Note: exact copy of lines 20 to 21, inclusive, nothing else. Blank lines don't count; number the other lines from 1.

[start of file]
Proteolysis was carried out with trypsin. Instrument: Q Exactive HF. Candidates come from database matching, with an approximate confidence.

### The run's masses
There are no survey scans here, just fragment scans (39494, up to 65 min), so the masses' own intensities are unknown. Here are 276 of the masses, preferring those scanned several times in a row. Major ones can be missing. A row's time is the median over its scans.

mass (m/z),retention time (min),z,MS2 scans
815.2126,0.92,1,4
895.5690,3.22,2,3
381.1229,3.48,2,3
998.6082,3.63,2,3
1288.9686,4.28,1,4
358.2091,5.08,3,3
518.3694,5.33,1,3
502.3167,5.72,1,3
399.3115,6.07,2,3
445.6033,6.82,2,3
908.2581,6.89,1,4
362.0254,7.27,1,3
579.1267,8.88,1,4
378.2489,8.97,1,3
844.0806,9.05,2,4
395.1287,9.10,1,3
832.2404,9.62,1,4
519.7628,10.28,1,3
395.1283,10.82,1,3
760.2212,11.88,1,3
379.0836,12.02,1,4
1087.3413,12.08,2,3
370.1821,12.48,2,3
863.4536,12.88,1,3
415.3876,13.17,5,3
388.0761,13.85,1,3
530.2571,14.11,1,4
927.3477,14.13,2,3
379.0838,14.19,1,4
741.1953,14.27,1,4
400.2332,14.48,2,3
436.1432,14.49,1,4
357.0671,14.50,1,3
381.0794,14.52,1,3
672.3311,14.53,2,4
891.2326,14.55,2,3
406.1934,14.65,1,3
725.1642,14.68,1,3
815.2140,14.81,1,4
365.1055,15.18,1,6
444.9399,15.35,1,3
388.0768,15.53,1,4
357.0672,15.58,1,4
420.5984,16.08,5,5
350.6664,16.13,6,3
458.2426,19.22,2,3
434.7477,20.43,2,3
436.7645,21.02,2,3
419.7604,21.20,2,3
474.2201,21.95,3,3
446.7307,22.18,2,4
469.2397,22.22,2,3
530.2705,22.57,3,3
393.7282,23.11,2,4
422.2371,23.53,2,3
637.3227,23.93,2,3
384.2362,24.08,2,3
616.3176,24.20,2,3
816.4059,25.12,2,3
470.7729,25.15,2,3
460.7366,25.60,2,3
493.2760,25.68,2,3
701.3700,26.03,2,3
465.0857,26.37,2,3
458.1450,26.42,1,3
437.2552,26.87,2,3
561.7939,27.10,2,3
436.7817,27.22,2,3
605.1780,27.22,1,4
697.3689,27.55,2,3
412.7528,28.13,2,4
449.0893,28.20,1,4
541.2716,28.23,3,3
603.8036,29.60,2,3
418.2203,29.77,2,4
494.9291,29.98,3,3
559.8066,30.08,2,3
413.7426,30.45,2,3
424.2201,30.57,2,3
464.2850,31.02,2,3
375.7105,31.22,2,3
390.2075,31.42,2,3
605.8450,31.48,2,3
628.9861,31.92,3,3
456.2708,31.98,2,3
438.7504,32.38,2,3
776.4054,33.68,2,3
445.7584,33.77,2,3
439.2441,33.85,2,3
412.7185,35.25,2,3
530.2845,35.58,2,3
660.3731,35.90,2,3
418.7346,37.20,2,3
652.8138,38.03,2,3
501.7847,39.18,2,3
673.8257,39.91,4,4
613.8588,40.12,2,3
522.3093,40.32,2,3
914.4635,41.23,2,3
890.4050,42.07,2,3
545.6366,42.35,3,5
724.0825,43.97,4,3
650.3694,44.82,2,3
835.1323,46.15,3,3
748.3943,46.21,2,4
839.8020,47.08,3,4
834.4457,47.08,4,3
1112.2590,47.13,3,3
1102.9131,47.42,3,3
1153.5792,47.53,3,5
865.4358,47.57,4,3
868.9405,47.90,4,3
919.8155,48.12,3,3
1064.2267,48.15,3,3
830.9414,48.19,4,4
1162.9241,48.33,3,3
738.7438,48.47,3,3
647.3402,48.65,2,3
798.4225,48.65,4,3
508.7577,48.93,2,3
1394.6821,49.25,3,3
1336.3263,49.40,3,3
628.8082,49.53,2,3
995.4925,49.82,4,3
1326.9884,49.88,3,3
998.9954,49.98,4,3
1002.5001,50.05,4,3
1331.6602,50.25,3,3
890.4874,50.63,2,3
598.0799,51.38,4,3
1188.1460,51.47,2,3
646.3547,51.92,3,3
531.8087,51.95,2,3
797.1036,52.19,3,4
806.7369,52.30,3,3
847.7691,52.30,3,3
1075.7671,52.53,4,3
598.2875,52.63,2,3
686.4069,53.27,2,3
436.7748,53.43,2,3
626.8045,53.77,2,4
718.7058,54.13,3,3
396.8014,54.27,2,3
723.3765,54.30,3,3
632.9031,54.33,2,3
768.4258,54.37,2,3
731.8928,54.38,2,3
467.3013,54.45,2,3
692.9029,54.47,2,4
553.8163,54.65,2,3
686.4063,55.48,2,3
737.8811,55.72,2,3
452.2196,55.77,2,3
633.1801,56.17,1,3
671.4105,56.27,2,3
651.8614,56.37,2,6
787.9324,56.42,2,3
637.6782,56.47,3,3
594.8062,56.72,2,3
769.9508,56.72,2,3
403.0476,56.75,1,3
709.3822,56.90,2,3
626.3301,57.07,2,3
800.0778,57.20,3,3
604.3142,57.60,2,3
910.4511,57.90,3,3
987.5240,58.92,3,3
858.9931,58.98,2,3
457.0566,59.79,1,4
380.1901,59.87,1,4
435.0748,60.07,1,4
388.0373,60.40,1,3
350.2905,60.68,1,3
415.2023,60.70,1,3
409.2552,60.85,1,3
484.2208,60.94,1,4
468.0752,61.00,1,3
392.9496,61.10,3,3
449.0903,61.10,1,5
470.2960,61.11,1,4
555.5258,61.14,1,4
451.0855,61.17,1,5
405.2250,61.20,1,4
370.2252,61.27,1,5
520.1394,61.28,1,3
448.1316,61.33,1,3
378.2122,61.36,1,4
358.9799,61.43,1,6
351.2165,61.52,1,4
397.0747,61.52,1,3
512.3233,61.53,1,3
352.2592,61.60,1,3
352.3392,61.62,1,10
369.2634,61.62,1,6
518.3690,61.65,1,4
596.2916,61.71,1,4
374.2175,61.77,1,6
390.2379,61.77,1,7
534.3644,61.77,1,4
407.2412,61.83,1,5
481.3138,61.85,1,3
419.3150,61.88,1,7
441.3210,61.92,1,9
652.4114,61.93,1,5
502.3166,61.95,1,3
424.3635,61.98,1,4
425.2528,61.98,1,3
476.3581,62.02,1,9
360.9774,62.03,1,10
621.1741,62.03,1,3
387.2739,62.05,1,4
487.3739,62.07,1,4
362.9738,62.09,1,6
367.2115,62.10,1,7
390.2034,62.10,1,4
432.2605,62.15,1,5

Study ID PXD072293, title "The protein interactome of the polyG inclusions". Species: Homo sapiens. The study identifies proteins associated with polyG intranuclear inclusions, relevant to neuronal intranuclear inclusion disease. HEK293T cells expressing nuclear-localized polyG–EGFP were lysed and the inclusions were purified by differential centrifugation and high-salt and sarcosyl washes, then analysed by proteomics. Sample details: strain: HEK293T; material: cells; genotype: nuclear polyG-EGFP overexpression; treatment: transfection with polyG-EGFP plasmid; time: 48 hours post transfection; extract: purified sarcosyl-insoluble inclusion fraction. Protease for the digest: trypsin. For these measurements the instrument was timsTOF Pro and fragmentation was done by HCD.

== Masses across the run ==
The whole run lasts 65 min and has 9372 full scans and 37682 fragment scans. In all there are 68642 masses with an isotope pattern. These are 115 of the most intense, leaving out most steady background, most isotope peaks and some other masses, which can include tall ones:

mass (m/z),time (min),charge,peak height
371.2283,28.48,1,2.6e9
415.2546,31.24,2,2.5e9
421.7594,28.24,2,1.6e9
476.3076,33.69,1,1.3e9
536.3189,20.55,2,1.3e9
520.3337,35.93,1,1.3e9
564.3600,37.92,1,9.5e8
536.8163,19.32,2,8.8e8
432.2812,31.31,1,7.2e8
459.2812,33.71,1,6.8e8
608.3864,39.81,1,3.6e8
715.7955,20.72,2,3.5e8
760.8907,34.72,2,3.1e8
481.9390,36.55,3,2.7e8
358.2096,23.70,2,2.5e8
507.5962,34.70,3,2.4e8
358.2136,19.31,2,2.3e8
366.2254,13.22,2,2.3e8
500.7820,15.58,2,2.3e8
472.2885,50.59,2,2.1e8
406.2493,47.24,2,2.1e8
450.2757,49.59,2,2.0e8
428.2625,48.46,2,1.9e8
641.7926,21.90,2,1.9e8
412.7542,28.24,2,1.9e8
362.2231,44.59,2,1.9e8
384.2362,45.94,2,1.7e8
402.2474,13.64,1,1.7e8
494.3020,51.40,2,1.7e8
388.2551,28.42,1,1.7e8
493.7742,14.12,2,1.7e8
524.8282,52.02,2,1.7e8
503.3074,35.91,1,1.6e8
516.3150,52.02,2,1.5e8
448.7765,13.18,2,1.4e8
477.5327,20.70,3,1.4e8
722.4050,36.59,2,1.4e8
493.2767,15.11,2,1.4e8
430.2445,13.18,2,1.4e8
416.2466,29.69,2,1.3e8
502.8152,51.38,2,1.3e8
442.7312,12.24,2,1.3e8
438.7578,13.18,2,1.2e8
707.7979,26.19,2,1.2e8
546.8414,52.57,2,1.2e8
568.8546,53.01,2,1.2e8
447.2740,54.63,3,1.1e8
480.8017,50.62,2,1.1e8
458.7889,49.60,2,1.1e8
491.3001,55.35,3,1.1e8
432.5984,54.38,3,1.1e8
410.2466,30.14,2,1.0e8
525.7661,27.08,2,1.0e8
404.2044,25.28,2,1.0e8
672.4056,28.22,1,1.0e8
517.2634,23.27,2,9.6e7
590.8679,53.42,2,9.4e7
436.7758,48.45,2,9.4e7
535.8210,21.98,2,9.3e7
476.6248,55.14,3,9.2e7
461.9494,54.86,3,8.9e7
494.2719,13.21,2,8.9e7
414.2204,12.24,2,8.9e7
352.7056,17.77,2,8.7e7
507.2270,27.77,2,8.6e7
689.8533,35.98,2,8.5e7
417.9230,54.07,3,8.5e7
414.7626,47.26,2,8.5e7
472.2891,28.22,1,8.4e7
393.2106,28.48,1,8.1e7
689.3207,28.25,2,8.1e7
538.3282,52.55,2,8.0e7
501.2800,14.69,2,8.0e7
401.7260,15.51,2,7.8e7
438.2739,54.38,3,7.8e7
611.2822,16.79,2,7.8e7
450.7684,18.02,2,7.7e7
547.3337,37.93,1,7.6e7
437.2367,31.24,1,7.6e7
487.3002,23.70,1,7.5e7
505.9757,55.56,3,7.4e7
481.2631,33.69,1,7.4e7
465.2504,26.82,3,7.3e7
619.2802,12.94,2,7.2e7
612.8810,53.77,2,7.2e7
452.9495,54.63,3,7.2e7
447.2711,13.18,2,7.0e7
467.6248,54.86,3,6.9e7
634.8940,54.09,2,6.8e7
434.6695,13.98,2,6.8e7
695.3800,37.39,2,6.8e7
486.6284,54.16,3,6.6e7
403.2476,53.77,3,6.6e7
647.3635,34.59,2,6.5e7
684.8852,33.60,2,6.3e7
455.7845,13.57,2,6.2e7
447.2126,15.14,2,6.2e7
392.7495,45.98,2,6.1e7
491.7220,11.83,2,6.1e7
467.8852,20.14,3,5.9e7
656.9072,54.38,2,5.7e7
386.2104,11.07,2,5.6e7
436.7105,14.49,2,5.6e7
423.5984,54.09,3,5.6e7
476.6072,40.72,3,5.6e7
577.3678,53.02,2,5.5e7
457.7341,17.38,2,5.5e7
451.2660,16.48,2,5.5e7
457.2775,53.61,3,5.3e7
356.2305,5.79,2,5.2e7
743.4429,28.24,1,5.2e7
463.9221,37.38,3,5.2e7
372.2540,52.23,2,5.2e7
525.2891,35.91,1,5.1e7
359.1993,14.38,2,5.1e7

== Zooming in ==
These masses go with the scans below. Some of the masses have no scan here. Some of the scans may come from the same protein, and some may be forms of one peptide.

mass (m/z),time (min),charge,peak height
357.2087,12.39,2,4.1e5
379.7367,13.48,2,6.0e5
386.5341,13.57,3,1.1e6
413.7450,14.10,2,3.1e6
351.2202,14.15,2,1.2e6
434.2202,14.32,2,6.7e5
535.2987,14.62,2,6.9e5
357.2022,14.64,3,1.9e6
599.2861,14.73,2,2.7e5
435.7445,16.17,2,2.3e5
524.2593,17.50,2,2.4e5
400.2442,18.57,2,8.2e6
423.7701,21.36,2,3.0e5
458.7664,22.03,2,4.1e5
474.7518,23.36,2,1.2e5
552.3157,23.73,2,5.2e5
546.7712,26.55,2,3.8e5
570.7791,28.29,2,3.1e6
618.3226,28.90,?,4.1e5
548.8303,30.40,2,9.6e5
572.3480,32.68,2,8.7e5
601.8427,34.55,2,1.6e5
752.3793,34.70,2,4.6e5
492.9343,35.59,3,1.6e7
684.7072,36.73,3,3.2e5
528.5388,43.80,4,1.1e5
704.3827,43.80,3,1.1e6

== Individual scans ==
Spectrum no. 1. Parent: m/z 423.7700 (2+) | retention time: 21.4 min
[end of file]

395.1287,9.10,1,3
832.2404,9.62,1,4